Tinea Versicolor in 30-Year-Old Woman

September 14, 2005
Robert P. Blereau, MD

,
Eric J. Lewis, MD

,
Charles E. Crutchfield III, MD

Although tinea versicolor is fairly common, its appearance on the face and neck is unusual, notes Robert P. Blereau, MD of Morgan City, La. His patient, a 30-year-old woman, exhibits the pale, rounded, fine-scaled lesions typically found on tanned or dark-skinned persons.

Although tinea versicolor is fairly common, its appearance on the face and neck is unusual, notes Robert P. Blereau, MD of Morgan City, La. His patient, a 30-year-old woman, exhibits the pale, rounded, fine-scaled lesions typically found on tanned or dark-skinned persons.

The eruption is dark brown on the white skin of a 21-year-old man, the patient of Drs Eric J. Lewis and Charles E. Crutchfield III of Minneapolis, but it may also appear as a lighter or pinkish brown on light skin-thus, the term "versicolor." The superficial infection is caused by a yeastlike fungus, Pityrosporum orbiculare or Pityrosporum ovale (previously known as Malassezia furfur and Malassezia ovalis, respectively). The diagnosis can be confirmed by examining a potassium hydroxide preparation of skin scrapings. The classic microscopic appearance of hyphae and grapelike clusters of spores is known as the "spaghetti and meatballs" pattern.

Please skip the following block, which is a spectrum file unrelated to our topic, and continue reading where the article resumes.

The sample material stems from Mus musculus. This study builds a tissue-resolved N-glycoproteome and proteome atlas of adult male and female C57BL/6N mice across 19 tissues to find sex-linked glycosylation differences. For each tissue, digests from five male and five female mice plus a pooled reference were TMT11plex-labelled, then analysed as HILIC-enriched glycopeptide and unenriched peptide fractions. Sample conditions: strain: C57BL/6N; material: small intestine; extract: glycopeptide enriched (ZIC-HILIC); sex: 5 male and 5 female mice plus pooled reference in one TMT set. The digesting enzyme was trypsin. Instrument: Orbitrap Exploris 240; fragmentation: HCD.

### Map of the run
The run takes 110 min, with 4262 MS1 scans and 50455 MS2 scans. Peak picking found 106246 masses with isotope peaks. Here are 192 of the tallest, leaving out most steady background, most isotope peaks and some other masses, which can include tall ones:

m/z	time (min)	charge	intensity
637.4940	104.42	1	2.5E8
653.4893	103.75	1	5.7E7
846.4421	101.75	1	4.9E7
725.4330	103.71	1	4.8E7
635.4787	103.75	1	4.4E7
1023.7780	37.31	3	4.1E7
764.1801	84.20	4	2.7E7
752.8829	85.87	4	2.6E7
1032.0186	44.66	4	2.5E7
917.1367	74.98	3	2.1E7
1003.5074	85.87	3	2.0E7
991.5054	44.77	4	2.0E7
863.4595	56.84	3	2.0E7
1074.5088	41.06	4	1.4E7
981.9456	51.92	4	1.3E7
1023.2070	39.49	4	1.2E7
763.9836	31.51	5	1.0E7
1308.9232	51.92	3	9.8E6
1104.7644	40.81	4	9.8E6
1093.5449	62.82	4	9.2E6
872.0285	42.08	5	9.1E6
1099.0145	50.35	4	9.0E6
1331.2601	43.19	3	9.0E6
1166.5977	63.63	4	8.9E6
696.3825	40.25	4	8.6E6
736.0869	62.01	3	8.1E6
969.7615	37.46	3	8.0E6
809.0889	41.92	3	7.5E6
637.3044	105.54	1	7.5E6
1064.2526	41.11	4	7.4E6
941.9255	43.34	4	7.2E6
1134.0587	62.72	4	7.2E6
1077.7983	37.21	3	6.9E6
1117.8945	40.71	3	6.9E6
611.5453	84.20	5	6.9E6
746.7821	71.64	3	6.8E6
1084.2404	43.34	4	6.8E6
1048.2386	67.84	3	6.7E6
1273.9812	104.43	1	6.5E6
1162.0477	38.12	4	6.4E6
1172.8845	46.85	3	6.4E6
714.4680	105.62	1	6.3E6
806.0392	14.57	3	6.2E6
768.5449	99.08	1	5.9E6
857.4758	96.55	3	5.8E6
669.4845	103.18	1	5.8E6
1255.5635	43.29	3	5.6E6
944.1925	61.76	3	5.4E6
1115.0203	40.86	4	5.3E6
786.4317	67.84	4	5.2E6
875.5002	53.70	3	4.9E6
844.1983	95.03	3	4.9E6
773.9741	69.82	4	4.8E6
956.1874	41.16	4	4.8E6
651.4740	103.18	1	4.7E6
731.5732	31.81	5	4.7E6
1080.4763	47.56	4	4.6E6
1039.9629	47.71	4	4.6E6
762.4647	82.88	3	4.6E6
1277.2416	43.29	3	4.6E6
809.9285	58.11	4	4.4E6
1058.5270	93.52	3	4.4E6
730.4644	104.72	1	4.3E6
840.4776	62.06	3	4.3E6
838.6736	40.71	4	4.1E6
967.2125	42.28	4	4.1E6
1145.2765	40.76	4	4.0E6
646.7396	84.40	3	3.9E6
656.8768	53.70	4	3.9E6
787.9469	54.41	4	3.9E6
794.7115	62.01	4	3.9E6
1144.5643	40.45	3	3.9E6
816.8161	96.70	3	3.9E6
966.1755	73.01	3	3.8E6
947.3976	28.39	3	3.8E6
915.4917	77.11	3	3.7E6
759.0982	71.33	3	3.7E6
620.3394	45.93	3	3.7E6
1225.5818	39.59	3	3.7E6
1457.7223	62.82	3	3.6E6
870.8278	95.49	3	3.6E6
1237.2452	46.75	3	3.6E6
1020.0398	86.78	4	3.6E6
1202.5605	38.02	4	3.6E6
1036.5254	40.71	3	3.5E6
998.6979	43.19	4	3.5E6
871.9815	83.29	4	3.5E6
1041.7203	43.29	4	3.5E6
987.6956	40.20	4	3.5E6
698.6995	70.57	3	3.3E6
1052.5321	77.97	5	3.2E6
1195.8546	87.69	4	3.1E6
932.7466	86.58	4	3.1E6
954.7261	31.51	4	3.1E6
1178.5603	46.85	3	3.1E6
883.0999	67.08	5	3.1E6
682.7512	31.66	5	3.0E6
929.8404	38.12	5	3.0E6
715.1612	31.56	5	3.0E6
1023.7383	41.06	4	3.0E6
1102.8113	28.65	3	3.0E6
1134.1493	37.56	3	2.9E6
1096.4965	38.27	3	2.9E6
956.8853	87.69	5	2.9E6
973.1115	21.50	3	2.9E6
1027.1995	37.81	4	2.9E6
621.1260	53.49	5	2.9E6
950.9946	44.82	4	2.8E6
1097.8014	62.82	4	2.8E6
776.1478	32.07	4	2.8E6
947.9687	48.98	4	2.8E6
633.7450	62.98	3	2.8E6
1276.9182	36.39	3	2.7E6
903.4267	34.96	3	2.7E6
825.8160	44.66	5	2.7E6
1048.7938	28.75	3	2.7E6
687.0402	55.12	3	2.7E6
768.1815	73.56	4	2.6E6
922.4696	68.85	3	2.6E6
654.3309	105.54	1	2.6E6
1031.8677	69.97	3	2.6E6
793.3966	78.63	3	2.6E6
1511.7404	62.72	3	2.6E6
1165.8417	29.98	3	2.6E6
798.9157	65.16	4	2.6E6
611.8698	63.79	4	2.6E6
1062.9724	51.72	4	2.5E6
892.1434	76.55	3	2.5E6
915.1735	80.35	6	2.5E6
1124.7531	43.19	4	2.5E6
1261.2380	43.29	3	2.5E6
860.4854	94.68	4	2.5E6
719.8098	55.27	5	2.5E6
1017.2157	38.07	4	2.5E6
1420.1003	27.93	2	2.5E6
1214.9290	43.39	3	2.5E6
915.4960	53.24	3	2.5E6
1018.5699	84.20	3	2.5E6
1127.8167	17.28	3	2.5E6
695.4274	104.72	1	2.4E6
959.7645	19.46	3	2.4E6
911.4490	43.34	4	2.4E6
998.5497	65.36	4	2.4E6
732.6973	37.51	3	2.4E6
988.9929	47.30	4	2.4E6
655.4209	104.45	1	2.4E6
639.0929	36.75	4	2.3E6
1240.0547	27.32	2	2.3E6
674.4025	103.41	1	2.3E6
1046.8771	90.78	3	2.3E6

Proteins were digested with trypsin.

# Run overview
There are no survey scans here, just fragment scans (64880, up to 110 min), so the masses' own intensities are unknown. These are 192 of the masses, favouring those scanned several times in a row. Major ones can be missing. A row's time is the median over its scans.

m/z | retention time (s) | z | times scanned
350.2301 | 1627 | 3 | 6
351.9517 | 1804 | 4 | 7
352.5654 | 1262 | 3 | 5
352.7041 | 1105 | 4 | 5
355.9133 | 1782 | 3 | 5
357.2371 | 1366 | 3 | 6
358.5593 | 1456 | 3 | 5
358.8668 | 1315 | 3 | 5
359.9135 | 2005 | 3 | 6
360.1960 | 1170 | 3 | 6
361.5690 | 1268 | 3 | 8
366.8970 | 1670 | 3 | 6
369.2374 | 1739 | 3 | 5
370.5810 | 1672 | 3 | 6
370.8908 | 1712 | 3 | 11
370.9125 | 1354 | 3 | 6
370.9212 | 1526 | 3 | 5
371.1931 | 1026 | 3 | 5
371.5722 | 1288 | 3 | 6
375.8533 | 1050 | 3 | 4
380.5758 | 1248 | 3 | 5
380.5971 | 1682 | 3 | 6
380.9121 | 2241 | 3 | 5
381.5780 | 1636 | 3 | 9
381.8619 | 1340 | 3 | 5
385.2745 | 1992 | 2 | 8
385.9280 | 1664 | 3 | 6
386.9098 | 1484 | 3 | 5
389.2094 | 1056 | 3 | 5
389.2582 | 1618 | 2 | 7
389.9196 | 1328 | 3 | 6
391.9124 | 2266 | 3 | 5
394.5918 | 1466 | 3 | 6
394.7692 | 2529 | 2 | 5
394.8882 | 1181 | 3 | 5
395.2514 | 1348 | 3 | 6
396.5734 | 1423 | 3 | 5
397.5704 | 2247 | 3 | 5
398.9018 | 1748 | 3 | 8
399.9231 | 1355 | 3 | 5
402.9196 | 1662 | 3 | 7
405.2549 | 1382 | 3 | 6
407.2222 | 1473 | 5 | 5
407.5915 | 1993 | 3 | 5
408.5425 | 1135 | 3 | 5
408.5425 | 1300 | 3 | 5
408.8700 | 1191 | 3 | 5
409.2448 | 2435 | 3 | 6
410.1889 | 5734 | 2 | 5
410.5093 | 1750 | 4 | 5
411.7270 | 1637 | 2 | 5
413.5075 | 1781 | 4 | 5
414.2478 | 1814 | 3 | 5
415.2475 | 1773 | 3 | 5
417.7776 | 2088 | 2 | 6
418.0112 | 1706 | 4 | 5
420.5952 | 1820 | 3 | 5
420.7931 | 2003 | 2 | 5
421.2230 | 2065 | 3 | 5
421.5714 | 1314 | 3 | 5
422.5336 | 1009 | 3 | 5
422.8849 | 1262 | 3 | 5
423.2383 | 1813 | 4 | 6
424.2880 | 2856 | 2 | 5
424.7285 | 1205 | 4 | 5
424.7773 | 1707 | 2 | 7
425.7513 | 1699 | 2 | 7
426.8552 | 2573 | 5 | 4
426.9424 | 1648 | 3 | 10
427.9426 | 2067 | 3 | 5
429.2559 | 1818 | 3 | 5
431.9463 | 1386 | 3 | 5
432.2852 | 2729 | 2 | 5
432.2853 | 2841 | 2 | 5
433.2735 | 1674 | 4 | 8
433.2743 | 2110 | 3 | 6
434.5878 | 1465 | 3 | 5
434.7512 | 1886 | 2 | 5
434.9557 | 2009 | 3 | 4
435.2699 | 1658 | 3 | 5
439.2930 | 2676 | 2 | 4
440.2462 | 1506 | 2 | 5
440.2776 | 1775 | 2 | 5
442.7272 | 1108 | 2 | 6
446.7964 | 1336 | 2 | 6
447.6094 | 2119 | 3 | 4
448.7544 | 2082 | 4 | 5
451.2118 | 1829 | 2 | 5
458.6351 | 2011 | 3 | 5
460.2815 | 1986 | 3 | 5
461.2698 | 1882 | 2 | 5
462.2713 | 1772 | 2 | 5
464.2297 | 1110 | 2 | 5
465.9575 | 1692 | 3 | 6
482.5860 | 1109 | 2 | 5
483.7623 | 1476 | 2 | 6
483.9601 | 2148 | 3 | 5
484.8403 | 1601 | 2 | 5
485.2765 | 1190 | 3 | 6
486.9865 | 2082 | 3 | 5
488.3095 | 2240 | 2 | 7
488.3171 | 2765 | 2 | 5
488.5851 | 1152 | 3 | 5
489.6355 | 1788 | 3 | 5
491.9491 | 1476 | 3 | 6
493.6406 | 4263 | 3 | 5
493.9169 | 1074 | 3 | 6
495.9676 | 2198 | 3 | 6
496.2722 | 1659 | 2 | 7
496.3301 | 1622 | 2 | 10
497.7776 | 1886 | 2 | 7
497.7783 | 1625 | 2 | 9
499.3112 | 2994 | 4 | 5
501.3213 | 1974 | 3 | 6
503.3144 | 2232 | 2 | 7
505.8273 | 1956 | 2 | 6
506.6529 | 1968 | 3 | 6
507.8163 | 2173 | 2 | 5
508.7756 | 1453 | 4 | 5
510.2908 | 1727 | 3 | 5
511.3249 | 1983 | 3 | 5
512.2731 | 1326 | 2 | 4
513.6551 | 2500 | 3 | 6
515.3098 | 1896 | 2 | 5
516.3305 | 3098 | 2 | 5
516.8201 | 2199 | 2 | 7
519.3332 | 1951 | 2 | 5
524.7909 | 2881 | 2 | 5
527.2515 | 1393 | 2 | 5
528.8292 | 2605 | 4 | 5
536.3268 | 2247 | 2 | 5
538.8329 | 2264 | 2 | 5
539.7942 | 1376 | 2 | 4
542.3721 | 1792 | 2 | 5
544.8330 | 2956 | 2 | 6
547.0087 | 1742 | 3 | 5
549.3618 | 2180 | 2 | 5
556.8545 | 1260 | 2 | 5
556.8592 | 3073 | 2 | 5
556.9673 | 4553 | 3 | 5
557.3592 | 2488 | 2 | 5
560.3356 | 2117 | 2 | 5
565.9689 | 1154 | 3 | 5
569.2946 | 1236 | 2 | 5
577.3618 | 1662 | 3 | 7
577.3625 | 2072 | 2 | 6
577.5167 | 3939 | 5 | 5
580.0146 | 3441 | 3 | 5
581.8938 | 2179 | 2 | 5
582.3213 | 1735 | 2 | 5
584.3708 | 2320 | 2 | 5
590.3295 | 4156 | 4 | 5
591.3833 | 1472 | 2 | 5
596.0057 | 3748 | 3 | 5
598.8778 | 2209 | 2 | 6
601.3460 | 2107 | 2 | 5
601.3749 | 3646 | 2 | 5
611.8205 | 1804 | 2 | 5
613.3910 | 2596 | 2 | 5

Tinea versicolor is generally asymptomatic but may be mildly pruritic. It most often occurs on the central chest and back, although the entire trunk and the arms may be involved. The many topical medications used include a 2.5% suspension of selenium sulfide, 25% sodium thiosulfate, zinc pyrithione shampoo, and antifungal creams (eg, miconazole, clotrimazole, econazole, ciclopirox, and ketoconazole). Oral treatments include ketoconazole (a single 400-mg dose, repeated in 1 week, or 200 mg daily for 5 to 10 days), itraconazole (200 mg daily for 5 days), and fluconazole (a single 400-mg dose).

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